* CPTN represents a serious threat to the growing use of open source software because its founders and leaders have a long history of opposing and misrepresenting the value of open source software.
* CPTN principals have substantial market power in operating systems (Microsoft, Apple and Oracle), middleware (Microsoft and Oracle), and virtualization and cloud computing (Microsoft, Oracle and EMC). Open source is a significant competitive threat in operating systems (Linux and Android), middleware (Apache and JBoss), and virtualization and cloud (KVM and Xen hypervisors).
* CPTN creates a cover to launch patent attacks against open source while creating for each principal a measure of plausible deniability that the patent attack was not their idea.
* The patents CPTN bought could be sold to non-practicing entities (NPEs), which could then create havoc for open source software without risking the adverse reaction of the market if Microsoft or one of the other three were to sue directly

Now let's not forget that as yet no one outside of Novell and CPTN knows exactly which patents make up the 882. What we do know is that they don't include anything to do with direct ownership of UNIX. We can also speculate that they are connected with networking, virtualization and data center technologies -- three areas in which Novell has been heavily involved. Bear in mind the words of Gregory House, however: "The problem with speculation is it makes a speck out of you and some guy named Lation."

So going back to the original question of what on earth Microsoft, Apple, Oracle and EMC could be up to, the OSI's worry is that they plan to hide behind CPTN while launching patent attacks against open source software directly, or through third parties to which CPTN sells patents. The reason OSI believes the four may do this is that they have a history of open source software, and because open source software poses a threat to them in the fields of operating systems, middleware, and virtualization and cloud.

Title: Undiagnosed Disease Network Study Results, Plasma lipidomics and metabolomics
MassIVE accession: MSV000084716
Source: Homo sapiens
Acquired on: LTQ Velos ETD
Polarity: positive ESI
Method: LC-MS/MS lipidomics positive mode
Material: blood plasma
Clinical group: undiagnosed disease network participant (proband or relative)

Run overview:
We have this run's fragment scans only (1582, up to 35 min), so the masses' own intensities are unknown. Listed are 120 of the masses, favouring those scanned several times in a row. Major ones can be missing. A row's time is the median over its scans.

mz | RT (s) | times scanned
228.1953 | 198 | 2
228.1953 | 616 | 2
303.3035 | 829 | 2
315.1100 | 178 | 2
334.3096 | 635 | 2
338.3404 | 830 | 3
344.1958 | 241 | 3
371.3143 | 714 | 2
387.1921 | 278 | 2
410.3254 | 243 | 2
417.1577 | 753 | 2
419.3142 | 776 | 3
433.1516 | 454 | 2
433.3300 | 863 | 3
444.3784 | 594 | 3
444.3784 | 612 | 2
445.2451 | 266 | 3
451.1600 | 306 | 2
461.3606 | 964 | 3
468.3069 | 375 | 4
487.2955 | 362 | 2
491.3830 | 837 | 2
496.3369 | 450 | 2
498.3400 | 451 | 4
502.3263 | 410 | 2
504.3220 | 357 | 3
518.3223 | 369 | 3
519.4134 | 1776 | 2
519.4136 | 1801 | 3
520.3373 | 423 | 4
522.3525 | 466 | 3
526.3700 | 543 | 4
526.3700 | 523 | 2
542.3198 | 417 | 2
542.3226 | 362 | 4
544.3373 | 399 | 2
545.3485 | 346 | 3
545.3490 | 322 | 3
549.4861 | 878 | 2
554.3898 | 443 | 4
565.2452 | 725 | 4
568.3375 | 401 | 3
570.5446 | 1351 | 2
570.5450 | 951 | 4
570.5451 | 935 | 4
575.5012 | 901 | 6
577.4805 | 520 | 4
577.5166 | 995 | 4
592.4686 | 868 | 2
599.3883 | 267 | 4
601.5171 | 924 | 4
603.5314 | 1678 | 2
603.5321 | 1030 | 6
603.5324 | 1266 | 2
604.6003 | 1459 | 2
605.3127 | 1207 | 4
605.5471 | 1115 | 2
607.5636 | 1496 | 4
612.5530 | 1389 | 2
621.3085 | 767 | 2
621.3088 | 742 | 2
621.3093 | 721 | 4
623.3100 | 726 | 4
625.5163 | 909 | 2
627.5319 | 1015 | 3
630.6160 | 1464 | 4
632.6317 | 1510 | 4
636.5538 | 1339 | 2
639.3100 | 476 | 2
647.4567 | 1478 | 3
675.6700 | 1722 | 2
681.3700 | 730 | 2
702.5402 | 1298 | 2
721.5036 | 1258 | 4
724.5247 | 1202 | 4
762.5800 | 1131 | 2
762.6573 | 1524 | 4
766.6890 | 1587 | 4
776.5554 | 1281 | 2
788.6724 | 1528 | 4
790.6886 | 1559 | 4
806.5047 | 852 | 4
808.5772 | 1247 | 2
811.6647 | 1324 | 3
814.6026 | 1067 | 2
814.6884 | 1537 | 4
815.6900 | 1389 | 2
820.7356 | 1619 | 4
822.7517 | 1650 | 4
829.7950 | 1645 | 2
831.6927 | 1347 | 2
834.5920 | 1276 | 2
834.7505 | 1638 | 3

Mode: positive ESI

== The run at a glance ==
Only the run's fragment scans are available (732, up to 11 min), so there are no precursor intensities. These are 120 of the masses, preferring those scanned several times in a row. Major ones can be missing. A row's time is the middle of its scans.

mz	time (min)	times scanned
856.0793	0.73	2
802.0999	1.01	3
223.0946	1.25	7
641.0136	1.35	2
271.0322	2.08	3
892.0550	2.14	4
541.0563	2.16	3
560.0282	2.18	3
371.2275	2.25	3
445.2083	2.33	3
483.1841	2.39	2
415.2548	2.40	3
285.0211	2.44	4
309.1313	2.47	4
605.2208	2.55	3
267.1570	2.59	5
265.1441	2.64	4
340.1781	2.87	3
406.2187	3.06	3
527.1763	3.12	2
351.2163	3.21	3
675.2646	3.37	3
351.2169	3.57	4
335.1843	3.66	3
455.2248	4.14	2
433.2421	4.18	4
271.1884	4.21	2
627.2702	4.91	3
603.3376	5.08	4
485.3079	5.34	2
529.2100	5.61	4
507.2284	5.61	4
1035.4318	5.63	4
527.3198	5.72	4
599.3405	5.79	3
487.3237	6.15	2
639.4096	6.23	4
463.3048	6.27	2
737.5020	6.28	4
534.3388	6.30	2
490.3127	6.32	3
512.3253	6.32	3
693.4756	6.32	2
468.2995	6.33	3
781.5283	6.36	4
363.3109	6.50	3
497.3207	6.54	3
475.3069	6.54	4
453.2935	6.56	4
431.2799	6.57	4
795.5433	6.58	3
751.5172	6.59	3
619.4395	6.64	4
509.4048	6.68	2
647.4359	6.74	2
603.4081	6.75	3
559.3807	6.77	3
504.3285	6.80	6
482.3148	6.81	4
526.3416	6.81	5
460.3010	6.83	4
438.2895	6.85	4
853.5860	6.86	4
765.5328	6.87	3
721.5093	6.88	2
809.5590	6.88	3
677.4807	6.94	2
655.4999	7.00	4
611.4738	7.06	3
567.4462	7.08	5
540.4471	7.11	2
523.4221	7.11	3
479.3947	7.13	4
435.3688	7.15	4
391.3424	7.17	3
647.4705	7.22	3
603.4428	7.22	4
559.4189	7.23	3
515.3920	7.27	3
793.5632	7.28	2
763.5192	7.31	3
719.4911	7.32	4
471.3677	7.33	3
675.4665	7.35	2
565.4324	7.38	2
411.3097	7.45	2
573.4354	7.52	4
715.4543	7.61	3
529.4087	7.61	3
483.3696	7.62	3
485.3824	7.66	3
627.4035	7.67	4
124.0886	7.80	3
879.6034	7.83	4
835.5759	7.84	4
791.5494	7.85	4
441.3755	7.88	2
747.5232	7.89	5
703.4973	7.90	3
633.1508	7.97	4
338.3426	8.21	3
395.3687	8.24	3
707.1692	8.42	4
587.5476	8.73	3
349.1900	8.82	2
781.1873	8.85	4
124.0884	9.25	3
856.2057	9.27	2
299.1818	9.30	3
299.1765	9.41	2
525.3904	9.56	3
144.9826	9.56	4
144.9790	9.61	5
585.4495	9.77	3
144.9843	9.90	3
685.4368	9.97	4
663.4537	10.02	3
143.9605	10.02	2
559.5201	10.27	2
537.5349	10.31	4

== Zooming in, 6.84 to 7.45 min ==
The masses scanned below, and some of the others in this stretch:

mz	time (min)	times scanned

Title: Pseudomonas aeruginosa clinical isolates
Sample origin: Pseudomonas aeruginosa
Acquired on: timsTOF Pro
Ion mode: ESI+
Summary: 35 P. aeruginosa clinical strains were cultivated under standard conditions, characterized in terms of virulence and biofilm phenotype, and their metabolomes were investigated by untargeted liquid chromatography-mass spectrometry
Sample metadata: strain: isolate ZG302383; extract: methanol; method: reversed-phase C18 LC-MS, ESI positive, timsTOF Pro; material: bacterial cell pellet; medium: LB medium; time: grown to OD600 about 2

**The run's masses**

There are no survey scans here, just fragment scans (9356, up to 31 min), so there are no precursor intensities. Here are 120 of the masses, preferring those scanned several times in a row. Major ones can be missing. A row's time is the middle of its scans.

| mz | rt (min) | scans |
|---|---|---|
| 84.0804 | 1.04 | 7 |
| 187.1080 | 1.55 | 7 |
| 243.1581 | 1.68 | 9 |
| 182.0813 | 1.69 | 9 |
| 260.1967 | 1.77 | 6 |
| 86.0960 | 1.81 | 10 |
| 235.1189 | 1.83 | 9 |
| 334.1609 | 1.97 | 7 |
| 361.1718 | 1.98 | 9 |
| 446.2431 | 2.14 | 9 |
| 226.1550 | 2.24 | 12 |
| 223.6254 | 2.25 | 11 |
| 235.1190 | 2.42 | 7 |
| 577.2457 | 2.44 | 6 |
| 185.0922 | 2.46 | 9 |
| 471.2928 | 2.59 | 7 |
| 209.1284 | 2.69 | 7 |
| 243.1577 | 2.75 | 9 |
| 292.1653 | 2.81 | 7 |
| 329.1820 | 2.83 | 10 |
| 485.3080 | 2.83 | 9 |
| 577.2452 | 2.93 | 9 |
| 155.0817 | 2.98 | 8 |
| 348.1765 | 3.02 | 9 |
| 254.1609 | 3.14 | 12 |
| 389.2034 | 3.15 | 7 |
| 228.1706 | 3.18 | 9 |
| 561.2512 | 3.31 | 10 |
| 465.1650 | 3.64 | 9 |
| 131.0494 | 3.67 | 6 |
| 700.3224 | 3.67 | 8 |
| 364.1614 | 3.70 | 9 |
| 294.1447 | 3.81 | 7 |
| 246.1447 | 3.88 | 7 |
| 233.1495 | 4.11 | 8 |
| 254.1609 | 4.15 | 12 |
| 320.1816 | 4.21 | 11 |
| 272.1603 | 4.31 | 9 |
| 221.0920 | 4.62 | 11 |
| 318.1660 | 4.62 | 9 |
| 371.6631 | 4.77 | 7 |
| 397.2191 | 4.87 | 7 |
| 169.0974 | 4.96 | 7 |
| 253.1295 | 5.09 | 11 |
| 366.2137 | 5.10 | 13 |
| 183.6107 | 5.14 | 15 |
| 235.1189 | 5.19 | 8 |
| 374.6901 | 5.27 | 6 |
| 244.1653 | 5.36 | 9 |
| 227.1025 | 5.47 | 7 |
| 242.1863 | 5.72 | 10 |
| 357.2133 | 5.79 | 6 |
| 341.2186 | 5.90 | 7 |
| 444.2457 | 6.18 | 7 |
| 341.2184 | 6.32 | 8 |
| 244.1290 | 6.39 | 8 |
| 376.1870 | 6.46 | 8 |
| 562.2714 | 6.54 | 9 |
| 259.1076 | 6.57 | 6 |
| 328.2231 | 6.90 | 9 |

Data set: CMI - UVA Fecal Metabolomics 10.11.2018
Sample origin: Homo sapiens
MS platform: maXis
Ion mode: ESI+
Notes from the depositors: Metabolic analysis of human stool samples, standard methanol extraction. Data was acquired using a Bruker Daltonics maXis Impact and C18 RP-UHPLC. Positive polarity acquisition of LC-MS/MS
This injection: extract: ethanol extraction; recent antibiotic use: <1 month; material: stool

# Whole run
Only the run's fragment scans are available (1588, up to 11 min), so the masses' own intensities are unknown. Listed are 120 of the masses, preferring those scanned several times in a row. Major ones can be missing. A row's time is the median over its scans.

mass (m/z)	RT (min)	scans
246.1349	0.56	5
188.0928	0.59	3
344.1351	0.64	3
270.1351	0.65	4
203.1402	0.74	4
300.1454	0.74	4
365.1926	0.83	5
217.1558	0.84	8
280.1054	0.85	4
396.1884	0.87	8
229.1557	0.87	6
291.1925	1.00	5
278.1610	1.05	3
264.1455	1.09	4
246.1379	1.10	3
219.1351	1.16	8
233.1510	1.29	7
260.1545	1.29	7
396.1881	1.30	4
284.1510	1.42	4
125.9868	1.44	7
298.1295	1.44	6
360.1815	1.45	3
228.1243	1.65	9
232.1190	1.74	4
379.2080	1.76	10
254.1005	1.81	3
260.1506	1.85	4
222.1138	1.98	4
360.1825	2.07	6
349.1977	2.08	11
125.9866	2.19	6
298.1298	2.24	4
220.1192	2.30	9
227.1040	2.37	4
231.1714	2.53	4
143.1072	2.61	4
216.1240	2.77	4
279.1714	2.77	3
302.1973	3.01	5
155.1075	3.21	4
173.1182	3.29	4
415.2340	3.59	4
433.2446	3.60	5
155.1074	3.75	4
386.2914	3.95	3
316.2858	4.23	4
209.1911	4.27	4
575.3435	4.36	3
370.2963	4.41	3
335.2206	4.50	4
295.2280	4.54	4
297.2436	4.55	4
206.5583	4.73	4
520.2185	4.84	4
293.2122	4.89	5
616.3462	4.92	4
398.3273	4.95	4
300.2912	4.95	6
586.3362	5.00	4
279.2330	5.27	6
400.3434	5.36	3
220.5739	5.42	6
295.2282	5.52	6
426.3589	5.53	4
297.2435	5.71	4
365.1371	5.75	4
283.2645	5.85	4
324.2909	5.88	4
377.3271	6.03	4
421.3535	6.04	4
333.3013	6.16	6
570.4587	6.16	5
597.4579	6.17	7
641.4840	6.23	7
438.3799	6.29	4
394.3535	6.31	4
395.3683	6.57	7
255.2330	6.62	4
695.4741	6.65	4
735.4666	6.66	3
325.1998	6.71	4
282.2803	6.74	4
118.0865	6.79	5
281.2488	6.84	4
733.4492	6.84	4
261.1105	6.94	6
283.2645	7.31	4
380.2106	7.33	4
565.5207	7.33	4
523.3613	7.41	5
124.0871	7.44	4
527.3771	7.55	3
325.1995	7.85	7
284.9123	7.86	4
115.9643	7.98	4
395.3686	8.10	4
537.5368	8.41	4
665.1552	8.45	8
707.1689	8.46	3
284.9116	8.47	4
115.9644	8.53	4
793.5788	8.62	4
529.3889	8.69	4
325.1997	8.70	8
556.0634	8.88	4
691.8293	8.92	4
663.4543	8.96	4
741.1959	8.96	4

I for one don't buy that for a moment. Open source software certainly competes with products these four companies sell, but the point that OSI's argument ignores is that these companies also compete with each other -- ferociously at times. The idea that Microsoft, Apple, Oracle and EMC all have their backs to the wall, trapped together like dogs awaiting the final coup de grace from the open source community, and their only hope of salvation is to band together to become patent trolls, is, frankly, rather preposterous. Open source software is great, but it's not that great, and Microsoft, Apple, Oracle and EMC are far from being technology dinosaurs with nothing but their patent portfolios to profit from.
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What other possibilities are there then? Maybe Microsoft wanted to gets it hands on some of the patents, but it knew that attempting to buy them alone would be impossible for anti-trust reasons, so it came to "an arrangement" with the other three? Possibly.

Perhaps the four bought them out of the kindness of their hearts, to license for a nominal fee to all and sundry for the benefit of the community as a whole? Seems unlikely.

Or, perhaps all four companies wanted to avoid a bidding war and agreed to share ownership of them to guarantee access to the technologies they represent at a low price. John Paczkowski over at All Things Digital reckons an insider at one of the big four confirmed just that. "We get to buy in at a cheap price and get a license to a very valuable portfolio. It's cheap defensive insurance," the unnamed individual told him.

It's certainly plausible: a defensive move that keeps the playing field even. Microsoft, Apple, Oracle and EMC working together in this way is nothing the OSI should be worked up about. Probably.